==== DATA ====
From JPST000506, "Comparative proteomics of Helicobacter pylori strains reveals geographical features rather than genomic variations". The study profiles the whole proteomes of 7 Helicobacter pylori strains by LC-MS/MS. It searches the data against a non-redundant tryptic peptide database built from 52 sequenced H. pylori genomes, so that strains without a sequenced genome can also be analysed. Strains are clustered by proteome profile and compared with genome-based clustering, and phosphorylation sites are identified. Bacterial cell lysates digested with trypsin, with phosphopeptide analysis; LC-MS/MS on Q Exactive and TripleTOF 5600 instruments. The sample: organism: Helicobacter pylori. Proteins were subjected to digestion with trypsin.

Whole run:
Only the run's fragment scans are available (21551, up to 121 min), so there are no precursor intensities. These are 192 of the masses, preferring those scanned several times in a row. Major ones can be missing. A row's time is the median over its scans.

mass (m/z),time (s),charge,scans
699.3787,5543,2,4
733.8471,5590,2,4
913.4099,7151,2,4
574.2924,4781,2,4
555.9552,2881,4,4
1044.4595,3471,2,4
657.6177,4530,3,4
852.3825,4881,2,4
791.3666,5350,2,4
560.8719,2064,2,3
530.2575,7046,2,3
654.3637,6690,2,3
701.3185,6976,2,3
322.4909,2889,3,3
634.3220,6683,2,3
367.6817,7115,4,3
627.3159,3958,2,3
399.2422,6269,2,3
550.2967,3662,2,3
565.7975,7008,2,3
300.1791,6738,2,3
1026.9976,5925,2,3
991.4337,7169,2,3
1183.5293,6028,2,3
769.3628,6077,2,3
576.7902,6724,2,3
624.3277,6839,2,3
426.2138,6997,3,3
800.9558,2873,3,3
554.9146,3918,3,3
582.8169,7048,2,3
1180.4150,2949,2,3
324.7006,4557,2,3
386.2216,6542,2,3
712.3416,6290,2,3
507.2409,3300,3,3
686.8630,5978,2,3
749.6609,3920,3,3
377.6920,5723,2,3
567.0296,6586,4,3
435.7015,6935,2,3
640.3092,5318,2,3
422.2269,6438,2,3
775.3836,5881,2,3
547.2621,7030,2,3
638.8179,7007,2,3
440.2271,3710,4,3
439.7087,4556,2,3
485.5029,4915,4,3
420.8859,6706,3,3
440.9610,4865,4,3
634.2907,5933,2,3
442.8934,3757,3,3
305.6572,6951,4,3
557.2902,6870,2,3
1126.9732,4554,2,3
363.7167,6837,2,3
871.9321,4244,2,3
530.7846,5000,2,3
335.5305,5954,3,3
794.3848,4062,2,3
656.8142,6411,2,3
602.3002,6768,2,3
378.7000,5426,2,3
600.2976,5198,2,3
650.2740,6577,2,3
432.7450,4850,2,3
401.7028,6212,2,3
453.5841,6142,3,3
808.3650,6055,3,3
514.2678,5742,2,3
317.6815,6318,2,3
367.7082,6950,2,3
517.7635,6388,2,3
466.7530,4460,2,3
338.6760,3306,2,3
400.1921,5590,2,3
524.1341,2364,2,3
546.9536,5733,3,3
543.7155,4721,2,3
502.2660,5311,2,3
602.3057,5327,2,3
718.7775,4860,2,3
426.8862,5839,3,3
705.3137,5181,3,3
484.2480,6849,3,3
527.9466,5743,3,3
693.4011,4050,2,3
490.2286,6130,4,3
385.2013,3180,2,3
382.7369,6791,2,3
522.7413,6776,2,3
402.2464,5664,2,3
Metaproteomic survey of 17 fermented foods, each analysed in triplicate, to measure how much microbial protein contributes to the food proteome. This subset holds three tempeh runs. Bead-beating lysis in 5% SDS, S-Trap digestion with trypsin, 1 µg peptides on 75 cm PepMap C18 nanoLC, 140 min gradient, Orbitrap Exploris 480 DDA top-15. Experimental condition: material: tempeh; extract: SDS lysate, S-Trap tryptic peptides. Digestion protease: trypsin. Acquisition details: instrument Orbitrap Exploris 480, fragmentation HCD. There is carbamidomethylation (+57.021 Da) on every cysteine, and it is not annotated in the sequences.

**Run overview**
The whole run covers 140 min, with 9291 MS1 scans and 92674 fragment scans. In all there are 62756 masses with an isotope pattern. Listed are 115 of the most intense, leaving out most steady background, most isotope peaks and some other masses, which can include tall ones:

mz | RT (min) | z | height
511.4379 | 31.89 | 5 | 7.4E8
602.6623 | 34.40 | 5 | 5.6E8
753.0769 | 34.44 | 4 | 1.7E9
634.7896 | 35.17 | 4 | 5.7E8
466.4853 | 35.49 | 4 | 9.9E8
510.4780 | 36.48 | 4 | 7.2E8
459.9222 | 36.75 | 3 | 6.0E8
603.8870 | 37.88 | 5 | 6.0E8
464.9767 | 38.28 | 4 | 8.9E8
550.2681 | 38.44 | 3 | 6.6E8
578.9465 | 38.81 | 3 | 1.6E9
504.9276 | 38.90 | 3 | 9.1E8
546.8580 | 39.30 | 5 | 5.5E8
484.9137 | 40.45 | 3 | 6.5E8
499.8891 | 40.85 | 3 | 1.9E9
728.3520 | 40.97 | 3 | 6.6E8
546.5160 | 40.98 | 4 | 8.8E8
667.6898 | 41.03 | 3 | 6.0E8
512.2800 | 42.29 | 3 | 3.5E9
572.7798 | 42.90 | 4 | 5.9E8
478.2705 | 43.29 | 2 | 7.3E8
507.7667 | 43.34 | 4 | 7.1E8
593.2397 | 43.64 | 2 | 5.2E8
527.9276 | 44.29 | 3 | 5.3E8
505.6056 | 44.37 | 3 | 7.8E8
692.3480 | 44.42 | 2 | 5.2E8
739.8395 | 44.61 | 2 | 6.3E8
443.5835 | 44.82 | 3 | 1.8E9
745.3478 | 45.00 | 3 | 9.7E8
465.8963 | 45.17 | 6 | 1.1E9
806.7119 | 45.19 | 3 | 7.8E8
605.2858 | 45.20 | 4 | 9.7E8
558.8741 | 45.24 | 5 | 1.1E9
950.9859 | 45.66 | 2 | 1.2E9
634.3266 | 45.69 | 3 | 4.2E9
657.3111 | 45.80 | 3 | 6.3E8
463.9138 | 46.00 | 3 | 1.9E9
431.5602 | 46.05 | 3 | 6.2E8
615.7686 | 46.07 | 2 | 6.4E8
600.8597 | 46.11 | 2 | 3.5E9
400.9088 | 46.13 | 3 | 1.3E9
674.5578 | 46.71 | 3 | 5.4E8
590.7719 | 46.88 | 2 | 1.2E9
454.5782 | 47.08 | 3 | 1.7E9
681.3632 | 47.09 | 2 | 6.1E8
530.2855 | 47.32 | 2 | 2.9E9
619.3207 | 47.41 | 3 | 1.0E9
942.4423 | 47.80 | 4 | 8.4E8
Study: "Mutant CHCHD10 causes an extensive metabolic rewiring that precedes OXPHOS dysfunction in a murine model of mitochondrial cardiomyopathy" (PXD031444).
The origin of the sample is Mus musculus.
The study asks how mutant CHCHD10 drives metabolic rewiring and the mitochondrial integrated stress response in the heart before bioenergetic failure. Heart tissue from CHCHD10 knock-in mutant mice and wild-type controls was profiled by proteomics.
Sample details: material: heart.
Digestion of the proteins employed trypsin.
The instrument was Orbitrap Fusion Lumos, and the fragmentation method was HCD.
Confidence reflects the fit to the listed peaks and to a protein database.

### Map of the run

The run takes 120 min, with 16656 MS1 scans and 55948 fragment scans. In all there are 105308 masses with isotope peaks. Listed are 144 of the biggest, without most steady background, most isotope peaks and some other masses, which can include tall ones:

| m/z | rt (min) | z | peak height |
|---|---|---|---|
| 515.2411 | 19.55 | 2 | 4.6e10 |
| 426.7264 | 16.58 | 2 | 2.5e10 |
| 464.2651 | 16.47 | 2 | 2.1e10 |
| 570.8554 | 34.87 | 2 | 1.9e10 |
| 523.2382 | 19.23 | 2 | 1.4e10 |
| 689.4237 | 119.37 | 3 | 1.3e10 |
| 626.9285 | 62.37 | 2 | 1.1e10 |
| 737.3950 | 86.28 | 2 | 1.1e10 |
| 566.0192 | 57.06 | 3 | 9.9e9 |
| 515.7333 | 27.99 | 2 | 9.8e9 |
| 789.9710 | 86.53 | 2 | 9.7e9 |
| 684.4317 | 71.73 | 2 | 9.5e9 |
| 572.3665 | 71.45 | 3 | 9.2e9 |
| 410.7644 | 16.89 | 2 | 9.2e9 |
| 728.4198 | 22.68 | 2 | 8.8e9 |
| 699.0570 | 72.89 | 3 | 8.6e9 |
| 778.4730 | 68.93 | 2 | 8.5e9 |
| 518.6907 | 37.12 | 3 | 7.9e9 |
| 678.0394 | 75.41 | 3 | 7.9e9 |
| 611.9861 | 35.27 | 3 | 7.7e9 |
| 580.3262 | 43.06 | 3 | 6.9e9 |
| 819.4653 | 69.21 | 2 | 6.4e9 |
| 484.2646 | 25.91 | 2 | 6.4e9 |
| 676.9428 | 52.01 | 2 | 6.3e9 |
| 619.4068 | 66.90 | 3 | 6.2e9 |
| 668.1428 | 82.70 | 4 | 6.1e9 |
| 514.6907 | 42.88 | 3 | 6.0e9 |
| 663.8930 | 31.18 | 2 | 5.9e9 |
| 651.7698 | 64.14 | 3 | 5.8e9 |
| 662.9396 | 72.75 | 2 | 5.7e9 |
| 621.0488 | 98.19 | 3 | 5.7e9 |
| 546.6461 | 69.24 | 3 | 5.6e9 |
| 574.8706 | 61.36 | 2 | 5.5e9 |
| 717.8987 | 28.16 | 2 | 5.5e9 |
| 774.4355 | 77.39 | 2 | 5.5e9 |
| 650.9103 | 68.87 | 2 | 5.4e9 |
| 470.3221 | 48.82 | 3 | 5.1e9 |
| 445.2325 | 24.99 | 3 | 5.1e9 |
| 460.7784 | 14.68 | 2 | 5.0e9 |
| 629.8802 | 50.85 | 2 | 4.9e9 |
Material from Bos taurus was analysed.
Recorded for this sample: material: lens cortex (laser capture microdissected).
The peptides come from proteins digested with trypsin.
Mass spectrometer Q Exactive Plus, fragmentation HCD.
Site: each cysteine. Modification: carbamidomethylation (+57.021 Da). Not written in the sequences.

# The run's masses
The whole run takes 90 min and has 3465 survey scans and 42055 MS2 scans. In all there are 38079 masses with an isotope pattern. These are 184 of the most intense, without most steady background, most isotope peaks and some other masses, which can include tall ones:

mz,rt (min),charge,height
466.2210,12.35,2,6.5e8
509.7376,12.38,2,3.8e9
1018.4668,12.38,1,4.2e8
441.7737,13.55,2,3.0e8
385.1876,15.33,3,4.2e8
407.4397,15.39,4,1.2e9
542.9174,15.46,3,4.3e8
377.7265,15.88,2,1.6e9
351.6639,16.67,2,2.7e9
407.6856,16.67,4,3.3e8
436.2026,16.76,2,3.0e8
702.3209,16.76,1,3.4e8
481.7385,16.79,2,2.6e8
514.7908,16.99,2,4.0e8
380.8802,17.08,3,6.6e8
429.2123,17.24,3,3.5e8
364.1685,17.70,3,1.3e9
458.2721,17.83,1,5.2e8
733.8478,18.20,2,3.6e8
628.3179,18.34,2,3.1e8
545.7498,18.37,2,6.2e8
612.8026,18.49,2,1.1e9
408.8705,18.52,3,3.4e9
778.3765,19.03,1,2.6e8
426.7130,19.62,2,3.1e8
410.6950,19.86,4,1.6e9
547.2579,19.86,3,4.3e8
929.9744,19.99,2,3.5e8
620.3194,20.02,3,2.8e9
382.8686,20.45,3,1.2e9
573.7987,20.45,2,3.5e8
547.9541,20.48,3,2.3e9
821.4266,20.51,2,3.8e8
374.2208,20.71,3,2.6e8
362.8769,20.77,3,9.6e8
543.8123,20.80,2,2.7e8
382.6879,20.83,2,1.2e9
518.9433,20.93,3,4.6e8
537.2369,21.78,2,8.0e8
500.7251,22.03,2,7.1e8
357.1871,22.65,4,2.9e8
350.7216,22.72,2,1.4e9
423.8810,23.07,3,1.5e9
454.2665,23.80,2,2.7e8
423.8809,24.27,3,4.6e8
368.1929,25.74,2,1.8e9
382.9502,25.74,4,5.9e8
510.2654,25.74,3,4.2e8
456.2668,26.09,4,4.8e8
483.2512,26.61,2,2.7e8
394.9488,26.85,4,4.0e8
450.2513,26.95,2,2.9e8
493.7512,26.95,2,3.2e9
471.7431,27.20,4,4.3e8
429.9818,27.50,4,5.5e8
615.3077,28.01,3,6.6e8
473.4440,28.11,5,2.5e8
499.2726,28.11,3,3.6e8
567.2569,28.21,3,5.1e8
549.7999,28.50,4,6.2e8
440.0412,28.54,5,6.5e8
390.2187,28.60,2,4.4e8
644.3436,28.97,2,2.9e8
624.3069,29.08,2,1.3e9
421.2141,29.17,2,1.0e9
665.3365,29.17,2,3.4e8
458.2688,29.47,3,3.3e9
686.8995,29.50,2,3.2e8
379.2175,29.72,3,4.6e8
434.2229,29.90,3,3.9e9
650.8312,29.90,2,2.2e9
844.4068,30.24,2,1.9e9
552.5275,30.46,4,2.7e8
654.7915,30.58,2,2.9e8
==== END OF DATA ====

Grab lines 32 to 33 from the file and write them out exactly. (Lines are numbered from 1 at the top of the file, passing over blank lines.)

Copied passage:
426.2138,6997,3,3
800.9558,2873,3,3